|Main export commodities||2012||2007|
|Milk powder, butter, and cheese||11,625||6,454|
|Meat and edible offal||5,114||4,609|
|Logs, wood, and wood articles(1)||3,060||2,203|
|Mechanical machinery and equipment||1,865||1,879|
|Fish, crustaceans, and molluscs||1,367||1,153|
|Total – all commodities||46,688||34,934|
|1. Values exclude confidential data|
New Zealand has a similar sized population to Ireland, Singapore, and Norway. More people live in the North Island than the South Island, and far more live in the cities than in the country. Auckland, the largest city, is home to many people from the Pacific and Asia who have settled in the past 50 years. A democratically elected government contributes to schools, universities, and hospitals, so New Zealanders are generally well educated, healthy, and have a good standard of living. Christianity is the most common religion.
New Zealanders enjoy having fun. Gardening, reading, walking, and going to the beach are popular leisure activities. Sport – both playing and watching – is also very popular, and while the national rugby team are world champions, golf is the most commonly played game. There is a thriving film industry, and much creative art, music, literature, theatre, and fashion design is produced here. There are museums and galleries throughout New Zealand, along with many excellent cafés and restaurants.
|Earnings from wages and salaries||June quarter|
|Average hourly earnings||26.78||25.07|
|Average weekly earnings||991||922|
|Median hourly earnings||21.94||20.86|
|Median weekly earnings||863||806|
New Zealand lies around 1,600km from Australia's eastern coast (a 3 hour flight) and 9,000 to 12,000km from all Pacific Rim destinations (10 to 16 hour flight). Auckland Airport is the busiest of several international airports. Peak travel times are December to February.
|Overseas visitor arrivals||2.6||2.5|
|New Zealand-resident departures||2.2||1.9|
|Top 10 visitor source countries
(Country of last permanent residence)
|China, People's Republic of||327,904|
|United States||237,312||United Kingdom||198,960|
|Korea, Republic of||60,416|
International Comparisons with our Top Five Visitor Source Countries
|Subject||Unit||New Zealand||Australia||United Kingdom||United States||China, PR||Japan|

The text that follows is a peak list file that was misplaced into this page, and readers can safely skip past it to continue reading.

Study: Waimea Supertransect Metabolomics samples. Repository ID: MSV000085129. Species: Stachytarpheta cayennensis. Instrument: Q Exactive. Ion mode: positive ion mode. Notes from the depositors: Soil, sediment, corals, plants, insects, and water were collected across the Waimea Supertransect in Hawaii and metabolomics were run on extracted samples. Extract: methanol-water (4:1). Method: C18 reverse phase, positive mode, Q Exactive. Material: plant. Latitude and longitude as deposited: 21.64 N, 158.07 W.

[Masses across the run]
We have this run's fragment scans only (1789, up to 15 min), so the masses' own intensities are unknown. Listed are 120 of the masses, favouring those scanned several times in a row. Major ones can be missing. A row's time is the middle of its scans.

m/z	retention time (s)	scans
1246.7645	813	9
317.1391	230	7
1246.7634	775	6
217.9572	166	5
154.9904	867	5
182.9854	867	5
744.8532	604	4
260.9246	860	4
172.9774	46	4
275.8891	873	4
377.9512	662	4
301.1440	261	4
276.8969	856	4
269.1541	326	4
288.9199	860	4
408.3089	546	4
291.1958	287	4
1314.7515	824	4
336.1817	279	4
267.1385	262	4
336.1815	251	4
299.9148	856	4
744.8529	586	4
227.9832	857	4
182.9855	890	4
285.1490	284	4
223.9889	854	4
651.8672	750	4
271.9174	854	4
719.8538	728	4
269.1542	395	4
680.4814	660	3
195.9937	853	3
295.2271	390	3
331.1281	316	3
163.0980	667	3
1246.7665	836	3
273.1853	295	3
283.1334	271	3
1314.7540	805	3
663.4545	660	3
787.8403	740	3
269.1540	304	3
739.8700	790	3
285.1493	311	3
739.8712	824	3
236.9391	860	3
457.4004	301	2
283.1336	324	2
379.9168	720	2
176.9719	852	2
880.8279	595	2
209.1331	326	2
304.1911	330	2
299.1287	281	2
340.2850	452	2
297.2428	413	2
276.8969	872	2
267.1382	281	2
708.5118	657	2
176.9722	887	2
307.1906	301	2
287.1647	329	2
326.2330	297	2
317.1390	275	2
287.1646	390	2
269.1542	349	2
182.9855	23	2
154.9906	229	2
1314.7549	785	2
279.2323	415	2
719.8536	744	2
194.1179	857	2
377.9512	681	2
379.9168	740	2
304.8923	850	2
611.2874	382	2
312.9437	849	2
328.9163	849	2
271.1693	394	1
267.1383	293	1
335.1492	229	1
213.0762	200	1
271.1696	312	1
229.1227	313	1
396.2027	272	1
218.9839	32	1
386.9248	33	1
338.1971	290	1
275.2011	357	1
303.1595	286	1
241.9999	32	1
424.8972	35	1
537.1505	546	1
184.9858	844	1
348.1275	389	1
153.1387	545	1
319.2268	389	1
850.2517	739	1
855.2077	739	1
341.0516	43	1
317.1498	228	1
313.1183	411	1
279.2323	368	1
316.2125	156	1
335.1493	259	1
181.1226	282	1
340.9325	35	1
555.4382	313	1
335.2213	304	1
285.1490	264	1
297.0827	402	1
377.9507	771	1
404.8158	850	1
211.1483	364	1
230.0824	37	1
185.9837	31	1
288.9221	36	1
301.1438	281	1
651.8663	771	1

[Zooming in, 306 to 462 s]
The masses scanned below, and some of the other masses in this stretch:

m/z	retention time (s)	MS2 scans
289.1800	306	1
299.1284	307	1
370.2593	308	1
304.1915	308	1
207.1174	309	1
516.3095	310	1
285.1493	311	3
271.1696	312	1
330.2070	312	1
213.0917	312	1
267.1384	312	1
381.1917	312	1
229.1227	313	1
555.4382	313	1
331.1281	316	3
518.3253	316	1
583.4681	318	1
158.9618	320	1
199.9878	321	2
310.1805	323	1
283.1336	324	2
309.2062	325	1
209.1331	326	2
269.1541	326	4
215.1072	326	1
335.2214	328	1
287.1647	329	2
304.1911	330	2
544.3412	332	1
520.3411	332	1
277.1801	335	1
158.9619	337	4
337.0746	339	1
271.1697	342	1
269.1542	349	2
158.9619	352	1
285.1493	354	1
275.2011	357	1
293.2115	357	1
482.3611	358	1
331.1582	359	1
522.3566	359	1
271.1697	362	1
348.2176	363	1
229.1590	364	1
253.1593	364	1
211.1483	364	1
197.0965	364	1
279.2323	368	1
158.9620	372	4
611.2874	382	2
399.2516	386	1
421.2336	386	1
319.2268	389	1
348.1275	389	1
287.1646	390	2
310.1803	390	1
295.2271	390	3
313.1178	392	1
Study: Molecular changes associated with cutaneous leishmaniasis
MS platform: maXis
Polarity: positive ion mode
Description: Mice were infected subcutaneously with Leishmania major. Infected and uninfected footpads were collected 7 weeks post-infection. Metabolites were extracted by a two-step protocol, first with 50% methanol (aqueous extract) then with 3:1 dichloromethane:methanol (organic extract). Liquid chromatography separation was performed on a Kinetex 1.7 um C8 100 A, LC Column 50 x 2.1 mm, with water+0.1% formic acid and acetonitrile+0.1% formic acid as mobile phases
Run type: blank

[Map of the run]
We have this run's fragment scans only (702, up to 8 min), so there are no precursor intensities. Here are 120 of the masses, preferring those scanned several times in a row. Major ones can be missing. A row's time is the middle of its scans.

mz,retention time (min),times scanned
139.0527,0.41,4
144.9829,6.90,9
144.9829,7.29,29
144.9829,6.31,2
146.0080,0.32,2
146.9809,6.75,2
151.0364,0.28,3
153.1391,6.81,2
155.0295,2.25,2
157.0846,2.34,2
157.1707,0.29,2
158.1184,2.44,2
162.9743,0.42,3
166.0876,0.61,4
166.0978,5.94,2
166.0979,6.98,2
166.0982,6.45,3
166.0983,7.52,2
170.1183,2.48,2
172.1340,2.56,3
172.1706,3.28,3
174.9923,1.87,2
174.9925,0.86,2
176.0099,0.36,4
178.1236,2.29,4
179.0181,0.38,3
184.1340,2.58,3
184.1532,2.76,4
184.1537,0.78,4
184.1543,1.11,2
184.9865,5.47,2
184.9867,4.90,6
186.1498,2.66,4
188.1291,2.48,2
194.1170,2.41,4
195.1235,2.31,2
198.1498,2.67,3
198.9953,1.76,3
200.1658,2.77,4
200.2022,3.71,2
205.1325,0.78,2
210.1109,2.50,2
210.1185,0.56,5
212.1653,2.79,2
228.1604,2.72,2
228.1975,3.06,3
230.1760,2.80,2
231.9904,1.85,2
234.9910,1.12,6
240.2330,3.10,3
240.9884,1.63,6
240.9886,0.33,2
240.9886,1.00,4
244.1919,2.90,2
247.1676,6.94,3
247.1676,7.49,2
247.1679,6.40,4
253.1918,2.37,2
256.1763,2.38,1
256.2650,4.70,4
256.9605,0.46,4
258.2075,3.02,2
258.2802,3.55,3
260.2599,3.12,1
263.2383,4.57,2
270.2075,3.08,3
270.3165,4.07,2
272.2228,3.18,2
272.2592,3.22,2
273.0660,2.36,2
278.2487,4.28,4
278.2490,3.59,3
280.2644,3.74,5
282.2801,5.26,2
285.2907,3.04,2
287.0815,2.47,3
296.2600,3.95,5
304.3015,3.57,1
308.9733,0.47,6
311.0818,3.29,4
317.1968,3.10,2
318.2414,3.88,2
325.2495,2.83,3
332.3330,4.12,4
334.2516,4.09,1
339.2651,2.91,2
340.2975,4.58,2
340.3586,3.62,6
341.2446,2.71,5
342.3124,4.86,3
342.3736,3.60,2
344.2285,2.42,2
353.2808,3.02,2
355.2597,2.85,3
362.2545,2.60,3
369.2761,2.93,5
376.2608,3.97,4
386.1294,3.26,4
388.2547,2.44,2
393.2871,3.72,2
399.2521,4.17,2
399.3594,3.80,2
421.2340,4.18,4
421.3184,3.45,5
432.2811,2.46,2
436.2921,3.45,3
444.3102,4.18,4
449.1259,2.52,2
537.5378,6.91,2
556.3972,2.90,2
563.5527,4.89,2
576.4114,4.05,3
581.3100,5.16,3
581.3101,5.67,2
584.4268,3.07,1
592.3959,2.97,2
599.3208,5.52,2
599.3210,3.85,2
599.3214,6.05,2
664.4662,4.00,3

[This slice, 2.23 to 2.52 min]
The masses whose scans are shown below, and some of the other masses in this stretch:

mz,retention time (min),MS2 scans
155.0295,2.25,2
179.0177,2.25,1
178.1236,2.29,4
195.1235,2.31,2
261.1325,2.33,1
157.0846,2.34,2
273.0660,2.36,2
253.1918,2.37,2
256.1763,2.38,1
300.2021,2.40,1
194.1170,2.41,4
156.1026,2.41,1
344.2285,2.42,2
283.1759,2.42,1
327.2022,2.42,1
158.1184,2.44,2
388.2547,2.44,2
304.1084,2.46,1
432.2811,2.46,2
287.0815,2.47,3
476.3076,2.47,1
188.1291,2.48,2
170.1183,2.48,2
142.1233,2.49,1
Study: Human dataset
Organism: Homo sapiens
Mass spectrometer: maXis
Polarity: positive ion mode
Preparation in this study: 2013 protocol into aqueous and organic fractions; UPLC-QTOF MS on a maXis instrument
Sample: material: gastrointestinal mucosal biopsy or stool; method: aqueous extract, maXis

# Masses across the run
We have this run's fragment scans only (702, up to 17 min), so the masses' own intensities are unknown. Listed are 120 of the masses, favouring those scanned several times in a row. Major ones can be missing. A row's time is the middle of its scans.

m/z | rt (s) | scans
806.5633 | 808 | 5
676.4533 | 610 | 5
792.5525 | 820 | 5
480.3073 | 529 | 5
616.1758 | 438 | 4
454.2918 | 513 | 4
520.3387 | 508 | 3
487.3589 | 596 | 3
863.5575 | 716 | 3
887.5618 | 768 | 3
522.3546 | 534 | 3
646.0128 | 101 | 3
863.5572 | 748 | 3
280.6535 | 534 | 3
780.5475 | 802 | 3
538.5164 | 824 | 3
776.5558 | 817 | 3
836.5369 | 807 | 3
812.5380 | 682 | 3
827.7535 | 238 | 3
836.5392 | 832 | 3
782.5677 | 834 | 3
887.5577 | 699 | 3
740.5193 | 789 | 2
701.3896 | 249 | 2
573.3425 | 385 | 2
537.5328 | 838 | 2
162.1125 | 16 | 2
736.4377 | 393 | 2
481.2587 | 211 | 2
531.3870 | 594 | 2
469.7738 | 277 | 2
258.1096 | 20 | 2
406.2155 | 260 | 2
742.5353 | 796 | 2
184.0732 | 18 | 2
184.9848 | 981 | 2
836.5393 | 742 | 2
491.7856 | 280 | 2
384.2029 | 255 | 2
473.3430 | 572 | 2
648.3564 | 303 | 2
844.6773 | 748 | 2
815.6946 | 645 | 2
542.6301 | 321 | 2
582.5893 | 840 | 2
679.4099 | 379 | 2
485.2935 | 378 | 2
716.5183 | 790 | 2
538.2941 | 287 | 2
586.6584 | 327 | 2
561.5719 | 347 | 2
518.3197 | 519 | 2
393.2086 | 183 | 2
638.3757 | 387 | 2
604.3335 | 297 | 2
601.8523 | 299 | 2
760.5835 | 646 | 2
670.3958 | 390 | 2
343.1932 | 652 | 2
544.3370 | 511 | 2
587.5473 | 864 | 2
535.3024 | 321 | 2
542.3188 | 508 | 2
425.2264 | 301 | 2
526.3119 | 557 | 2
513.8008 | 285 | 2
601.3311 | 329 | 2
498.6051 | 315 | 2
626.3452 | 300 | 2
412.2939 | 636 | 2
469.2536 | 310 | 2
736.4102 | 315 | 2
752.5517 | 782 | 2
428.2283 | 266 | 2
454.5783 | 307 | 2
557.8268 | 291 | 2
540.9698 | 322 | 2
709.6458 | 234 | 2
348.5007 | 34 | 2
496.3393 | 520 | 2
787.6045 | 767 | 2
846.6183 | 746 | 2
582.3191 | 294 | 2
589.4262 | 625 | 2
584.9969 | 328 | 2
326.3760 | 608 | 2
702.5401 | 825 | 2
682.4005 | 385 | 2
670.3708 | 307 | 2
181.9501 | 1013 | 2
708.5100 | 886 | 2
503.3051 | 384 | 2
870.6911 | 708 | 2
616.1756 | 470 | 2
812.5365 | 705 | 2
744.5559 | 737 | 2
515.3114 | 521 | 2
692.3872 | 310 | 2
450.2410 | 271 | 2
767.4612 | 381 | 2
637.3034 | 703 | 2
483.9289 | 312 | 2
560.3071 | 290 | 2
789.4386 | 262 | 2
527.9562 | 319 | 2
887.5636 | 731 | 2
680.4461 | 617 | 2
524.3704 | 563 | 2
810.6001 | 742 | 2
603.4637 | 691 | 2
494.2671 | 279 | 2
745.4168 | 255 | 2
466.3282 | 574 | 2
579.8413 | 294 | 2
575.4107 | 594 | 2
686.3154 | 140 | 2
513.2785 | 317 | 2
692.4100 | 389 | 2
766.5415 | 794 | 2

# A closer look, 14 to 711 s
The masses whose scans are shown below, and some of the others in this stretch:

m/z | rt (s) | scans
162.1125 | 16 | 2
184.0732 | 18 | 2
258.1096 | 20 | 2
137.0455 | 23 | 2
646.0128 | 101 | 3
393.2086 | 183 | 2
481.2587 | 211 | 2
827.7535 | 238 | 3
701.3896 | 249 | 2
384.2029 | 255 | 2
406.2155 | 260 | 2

|Total population (estimated)||Million||4.43||22.02||63.05||313.85||1,343.24||127.37|
|Annual rate of population change||Percent||0.63||1.13||0.55||0.90||0.48||-0.08|
|Male life expectancy at birth||Years of life||79.1||79.5||78.1||76.1||72.8||80.6|
|Female life expectancy at birth||Years of life||82.8||84.5||82.4||81.1||77.1||87.4|
|% of population aged 65+ years||Percent||13.8||14.4||16.9||13.5||9.1||23.9|
|% of population aged under 15 years||Percent||20.1||18.2||17.3||20.0||17.4||13.5|
|CPI change (annual)||Percent||1.0||1.2||2.7||1.9||2.9||0.2|
|GDP per capita ( rounded)(1)(2)||US$||26,100||40,800||36,500||48,300||8,400||34,700|
|Unemployment as % of labour force(1)||Percent||6.6||5.1||8.1||9.0||6.5||4.6|
|Employment as % of working-age population(1)||Percent||72.6||72.7||70.4||66.6||74.2(3)||70.3|
|1. Data for 2011. All other data is from 2012. 2. New Zealand data for year ended March. Other data for year ended June. 3. 2010.
Sources: www.stats.govt.nz, www.cia.gov, stats.oecd.org, www.imf.org, World Bank.
|2012 (est June 2012)||4,433,000|
|Age group (2012)|
|Under 15 years||892,300|
|Components of population change in the five years to 30 June 2012|
|Natural increase||+ 169,256|
|Live births||+ 314,920|
|Net migration||+ 34,427|
|People in employment||2012||2007|
|Personal and community services||560.1||492.2|
|Financial, insurance, and business services||363.5||341.9|
|Retail trade and restaurants||331.1||344.7|
|Agriculture, mining, water, and electricity||171.2||168.9|
|Transport and communications||154.4||133.3|
|Public administration and safety||118.0||119.5|
Source: Statistics New Zealand and licensed by Statistics NZ for re-use under the Creative Commons Attribution 3.0 New Zealand licence.